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Transcript
Seed
Plants
Classification - Seeds
Seedless Plants
 Mosses & ferns (ferns are
vascular plants) make
spores, not seeds
 Embryo from sexual
reproduction develops
within archegonium in
parent plant
 Embryo does not need to
await favorable conditions
to develop
Seed Plants
 Embryo from sexual
reproduction develops in
seed
 Seeds dispersed, await
favorable conditions to
germinate
 Seeds formed in cone
(gymnosperm) or fruit
(angiosperm)
Classification - Flowers
Flowering Plants:
Angiosperms/Anthophyta
 Seeds enclosed in a fruit
 Flowers make gametes (eggs
& sperm)
 Fertilized flower  fruit
Naked Seed Plants:
Gymnosperms/Coniferophyta
 Seeds in cone
 No flowers
 Male & female cones make
gametes (egg & sperm)
 Conifers: pines, firs, spruces,
cypresses, redwoods
Sexual Reproduction in Seed Plants (ch. 30)
Life Cycle of Coniferophyta/Gymnosperms
Male
gametophyte
(n)
No more spores…
(n)
In pollen cone and
ovule of female
cone:
Meiosis to produce
gametophytes (n)
Mitosis to produce
gametes (n)
Pollination
*Water not needed*
Female
gametophyte
(2n)
(2n)
Life Cycle of Anthophyta/Angiosperms
In anther and ovule:
Meiosis to produce
gametophytes (n)
Mitosis to produce
gametes (n)
Male
gametophyte
Pollination
*Water not needed*
Fertilization
No more spores…
Female
gametophyte
Mitosis
Your
Textbook
picture
Double fertilization:
2 sperm cell + egg +
polar nuclei 
Zygote (2n)
Endosperm (3n)
Seed Germination
 Germination – embryo in seed
starts to grow (usually triggered by
water absorption)
 Radicle – first shoot/part of embryo
to appear outside seed; develops
into root
 Cotyledons – seed “leaves,” not
real leaves, do not photosynthesize
 Monocot  one coteledon
grains: rice, corn, wheat, etc.
 Dicot  two coteledons
legumes: beans, peas, etc.
If April showers bring May flowers,
what do May flowers bring?
Pilgrims.
Botanists have developed a
vegetable that eliminates
the need to brush your teeth.
Bristle sprouts.
Seed Structure & Development in
Flowering Plants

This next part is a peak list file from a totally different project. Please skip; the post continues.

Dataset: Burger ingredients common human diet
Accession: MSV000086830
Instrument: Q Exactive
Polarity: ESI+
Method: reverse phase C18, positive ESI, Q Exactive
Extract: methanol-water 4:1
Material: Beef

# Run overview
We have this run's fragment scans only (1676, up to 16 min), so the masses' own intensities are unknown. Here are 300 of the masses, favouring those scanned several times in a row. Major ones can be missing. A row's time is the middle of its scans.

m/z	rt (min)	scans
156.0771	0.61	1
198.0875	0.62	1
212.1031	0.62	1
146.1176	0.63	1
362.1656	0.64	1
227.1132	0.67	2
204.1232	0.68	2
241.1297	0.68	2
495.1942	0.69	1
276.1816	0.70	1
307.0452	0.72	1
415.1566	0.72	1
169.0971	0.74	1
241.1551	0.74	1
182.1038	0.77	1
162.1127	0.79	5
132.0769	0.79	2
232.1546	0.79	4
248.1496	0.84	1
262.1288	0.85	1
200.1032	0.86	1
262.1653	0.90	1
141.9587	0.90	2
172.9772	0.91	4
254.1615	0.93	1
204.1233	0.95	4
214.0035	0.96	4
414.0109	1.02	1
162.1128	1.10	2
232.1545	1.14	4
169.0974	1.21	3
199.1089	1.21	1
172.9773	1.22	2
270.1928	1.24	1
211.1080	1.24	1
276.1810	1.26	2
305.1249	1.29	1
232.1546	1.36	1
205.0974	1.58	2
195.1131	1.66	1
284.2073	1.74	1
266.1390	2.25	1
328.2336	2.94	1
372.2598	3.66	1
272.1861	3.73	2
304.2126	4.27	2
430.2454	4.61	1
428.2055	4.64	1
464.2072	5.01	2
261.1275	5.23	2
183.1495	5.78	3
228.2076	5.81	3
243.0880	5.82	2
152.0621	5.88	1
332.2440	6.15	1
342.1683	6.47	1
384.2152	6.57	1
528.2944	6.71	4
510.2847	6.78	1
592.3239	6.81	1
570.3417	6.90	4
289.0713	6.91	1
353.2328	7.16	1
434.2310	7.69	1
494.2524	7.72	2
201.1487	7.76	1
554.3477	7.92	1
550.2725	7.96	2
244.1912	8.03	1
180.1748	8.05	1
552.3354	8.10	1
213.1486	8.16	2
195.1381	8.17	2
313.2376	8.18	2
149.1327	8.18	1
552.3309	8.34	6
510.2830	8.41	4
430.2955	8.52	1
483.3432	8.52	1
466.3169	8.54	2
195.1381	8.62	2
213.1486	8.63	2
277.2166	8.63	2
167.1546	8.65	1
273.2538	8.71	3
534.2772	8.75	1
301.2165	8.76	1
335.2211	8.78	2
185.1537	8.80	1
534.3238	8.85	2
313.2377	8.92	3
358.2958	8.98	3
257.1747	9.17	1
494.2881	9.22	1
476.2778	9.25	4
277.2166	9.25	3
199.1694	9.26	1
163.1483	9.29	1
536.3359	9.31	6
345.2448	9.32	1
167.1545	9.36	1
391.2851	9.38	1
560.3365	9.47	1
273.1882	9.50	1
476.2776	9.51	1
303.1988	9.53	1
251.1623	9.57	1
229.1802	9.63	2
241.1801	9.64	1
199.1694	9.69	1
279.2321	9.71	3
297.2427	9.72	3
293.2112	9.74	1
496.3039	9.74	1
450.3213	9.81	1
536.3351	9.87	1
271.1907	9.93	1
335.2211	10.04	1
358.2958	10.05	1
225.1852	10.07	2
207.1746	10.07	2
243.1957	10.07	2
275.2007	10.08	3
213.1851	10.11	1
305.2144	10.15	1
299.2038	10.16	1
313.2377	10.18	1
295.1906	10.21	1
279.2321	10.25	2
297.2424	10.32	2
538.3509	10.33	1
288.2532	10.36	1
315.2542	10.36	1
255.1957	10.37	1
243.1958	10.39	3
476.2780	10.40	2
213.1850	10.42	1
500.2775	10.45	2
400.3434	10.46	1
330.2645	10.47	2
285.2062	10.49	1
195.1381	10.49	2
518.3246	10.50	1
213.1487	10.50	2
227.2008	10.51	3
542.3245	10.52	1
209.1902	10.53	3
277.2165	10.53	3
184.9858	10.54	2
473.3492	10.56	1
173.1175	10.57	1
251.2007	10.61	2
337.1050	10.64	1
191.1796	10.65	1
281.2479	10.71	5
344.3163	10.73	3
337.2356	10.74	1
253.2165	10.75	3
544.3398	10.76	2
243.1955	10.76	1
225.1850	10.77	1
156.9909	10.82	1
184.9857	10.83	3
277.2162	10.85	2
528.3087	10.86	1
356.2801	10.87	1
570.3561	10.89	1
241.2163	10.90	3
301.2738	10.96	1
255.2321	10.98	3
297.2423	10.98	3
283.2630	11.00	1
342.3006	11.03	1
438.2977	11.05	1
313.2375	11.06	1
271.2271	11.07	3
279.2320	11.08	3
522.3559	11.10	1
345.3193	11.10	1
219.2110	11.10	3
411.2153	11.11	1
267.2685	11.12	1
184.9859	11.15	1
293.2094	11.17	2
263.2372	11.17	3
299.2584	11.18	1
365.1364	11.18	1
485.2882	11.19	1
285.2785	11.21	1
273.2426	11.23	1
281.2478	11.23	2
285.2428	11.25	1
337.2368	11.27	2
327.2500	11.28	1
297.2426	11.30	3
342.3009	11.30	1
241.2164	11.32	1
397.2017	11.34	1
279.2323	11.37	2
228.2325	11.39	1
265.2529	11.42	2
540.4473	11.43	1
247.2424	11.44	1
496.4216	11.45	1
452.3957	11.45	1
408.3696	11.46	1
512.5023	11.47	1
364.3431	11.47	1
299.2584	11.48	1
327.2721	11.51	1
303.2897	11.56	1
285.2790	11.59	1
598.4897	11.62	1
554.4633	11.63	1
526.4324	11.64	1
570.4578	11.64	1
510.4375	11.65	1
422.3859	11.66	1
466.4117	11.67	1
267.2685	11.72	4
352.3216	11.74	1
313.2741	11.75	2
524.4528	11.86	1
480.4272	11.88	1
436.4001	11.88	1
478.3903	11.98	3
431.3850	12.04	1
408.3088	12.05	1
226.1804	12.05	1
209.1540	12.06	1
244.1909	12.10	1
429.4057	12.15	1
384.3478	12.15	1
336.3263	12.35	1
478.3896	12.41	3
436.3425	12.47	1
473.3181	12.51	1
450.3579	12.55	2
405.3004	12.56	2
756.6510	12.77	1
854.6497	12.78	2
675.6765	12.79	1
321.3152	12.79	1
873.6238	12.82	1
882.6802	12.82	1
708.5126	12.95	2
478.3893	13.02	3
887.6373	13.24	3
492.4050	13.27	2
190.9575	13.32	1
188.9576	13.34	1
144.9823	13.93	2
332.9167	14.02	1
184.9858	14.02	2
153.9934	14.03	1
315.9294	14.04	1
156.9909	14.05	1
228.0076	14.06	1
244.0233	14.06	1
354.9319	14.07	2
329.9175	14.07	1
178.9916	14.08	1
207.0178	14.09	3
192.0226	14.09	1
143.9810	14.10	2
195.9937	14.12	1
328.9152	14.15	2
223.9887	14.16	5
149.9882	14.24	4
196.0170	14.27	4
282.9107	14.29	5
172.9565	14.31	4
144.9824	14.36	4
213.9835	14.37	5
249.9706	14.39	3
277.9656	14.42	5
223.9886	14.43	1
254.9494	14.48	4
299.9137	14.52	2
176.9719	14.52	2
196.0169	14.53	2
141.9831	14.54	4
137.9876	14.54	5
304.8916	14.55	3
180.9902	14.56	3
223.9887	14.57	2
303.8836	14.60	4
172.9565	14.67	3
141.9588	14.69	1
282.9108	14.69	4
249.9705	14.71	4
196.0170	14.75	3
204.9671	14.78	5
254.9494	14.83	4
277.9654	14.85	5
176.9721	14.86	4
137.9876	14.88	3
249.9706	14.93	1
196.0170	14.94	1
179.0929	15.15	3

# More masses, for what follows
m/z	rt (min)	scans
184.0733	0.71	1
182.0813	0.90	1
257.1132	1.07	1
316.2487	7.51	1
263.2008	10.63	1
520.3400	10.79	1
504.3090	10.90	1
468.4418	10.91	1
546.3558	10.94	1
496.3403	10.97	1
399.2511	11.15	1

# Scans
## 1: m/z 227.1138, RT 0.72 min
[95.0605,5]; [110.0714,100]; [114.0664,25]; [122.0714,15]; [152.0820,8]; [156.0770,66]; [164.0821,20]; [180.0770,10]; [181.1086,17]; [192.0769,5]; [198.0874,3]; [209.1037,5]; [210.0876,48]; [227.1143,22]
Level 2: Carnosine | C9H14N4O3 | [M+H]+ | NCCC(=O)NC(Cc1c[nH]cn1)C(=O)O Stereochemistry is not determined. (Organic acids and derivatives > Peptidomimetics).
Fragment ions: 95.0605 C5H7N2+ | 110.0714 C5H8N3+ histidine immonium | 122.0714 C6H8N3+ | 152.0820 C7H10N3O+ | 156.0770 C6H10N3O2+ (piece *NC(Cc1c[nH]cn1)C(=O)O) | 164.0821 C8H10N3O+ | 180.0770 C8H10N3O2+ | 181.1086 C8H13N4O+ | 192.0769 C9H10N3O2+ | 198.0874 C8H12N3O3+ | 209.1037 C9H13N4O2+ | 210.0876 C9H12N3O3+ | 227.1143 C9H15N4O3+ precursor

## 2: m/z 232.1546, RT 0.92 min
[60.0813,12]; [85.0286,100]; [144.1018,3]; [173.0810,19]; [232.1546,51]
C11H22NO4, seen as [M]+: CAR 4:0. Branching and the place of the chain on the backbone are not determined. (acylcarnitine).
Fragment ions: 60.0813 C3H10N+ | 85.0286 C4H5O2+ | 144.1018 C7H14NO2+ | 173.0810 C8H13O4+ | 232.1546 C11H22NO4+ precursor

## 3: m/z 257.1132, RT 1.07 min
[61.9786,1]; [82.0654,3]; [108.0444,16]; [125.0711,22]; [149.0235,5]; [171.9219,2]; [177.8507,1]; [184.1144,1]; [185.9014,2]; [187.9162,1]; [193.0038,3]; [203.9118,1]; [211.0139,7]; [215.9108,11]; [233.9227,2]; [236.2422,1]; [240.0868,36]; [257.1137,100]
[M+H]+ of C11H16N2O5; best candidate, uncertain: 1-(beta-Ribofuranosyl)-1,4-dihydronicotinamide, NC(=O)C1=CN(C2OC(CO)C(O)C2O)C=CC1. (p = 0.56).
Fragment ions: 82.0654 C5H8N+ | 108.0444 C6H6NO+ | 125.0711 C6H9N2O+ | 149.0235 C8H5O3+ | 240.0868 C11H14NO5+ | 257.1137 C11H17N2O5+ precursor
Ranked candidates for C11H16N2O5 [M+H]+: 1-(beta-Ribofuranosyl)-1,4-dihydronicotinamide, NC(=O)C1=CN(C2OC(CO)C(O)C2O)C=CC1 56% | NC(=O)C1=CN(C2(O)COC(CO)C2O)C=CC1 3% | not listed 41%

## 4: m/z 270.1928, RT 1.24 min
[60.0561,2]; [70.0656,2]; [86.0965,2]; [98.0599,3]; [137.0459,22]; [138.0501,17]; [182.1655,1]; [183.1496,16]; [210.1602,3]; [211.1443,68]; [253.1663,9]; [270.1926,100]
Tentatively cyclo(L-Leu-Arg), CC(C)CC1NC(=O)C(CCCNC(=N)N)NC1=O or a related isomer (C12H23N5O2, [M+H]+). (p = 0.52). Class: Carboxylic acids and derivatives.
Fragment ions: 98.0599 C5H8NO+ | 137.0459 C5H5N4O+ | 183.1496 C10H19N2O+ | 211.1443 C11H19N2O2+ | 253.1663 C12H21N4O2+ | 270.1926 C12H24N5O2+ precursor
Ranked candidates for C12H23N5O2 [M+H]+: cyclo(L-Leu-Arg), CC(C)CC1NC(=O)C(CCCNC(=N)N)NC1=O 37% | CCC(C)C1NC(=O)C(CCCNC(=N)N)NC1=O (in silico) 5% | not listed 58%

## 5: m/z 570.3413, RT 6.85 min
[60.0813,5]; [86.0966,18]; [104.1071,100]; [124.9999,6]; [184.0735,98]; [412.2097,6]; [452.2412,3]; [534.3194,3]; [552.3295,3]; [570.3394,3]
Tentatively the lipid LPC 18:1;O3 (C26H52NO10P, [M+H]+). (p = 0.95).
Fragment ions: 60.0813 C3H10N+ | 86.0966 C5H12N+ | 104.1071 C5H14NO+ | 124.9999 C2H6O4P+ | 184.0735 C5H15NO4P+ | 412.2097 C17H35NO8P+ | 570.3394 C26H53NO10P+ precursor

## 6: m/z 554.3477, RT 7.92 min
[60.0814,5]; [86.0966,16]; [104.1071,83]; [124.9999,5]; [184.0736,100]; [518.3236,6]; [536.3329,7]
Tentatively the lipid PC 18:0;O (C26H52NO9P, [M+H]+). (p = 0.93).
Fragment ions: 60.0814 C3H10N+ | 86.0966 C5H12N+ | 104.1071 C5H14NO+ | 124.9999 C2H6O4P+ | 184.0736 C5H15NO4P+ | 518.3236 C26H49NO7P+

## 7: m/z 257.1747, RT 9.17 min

Double fertilization  seeds containing embryo and endosperm
(one sperm for egg, one for endosperm)
Endosperm – contains starch/oil/protein -- energy for developing
embryo
Each ovule develops into a seed. The micropile is the
small opening where sperm came into ovule for
fertilization.
Seed Development
Hypocotyl = embryo shoot under
cotyledons  develops into first
stem
Cotyledons
(seed leaves)
eventually fall
off
Epicotyl = embryo shoot above
cotyledons  develops into first
leaves
Brassica, our lab plant
Bean Seed
Hilum
Scar where ovule
attached to ovary
Radicle emerges here,
becomes root
Micropile
Scar where pollen
tube entered ovule
Development of Bean Plant
cotyledons
epicotyl
hypocotyl
Corn
Kernel /
Seed /
Fruit
Silk Scar
(pollen tube
entered
ovule here)
Embryo
Point of
attachment
Flowers

Sexual reproductive structures (contain gametophytes)
 Attract pollinators
 Make gametes by mitosis



Anther makes pollen containing sperm
Ovary makes ovules  eggs
Seeds/fruits develop from flower ovary
 Pollination – stigma receives pollen, pollen tube forms
 Double fertilization in ovary:
2 sperm cells + egg --> embryo & endosperm
(endosperm = food for embryo)
Flower Structure
(use to label the
diagram in your
notes)
Flower Structure
Perfect/complete Flowers
have both male &
female parts
Imperfect Flowers
have either male or
female parts
Formation of Female Gametophyte -- Terms you need to know/ID:
Ovary, ovule, female gametophyte, meiosis, egg & polar nuclei,
endosperm, double fertilization
Formation of Male Gametophyte -- Terms you need to know/ID:
Anther, male gametophyte (pollen), meiosis, sperm (2, for double
fertilization)
Fruits
Fleshy Fruits
 High moisture content
 Apples, cherries, grapes,
strawberries, tomatoes,
cucumbers, etc.
Dry Fruits
 Low moisture
 Walnuts, acorns, wheat
kernels, dandelion
“parachutes”
Fleshy Fruits
Berry
Pome
Drupe
Aggregate
http://www.csdl.tamu.edu/FLORA/201Ma
nhart/repro/fleshyfruits/fleshyfruits.html
Multiple
Accessory
Dry Fruits
Policidal capsule
Nut
Silique
Follicle
http://www.csdl.tamu.edu/FLORA/201Manhart/
repro/dryfruits/dryfruits.html
Dry Fruits
Samara
Legume
Winged
schizocarp
Asexual Reproduction in Plants


Vegetative reproduction – occurs naturally, very fast, via
modified ground surface/underground stems that make buds:
 Stolons/runners – close to ground surface; ex.: aspen groves
(clones), water hyacinths
 Rhizomes – underground; ex.: bamboo plants
 Tubers – swollen tips of rhizomes; modified for food storage;
ex: potatoes
 Corms and bulbs – modified for food storage; ex.: tulips, onions
Artificial propagation – people do it: cutting, grafting, tissue
culture
 faster than seeds, produces genetically identical crop – plant
regenerates parts
Ex: bananas, apples, grapefruits, grapes, potatoes, pears are often
grown by artificial propagation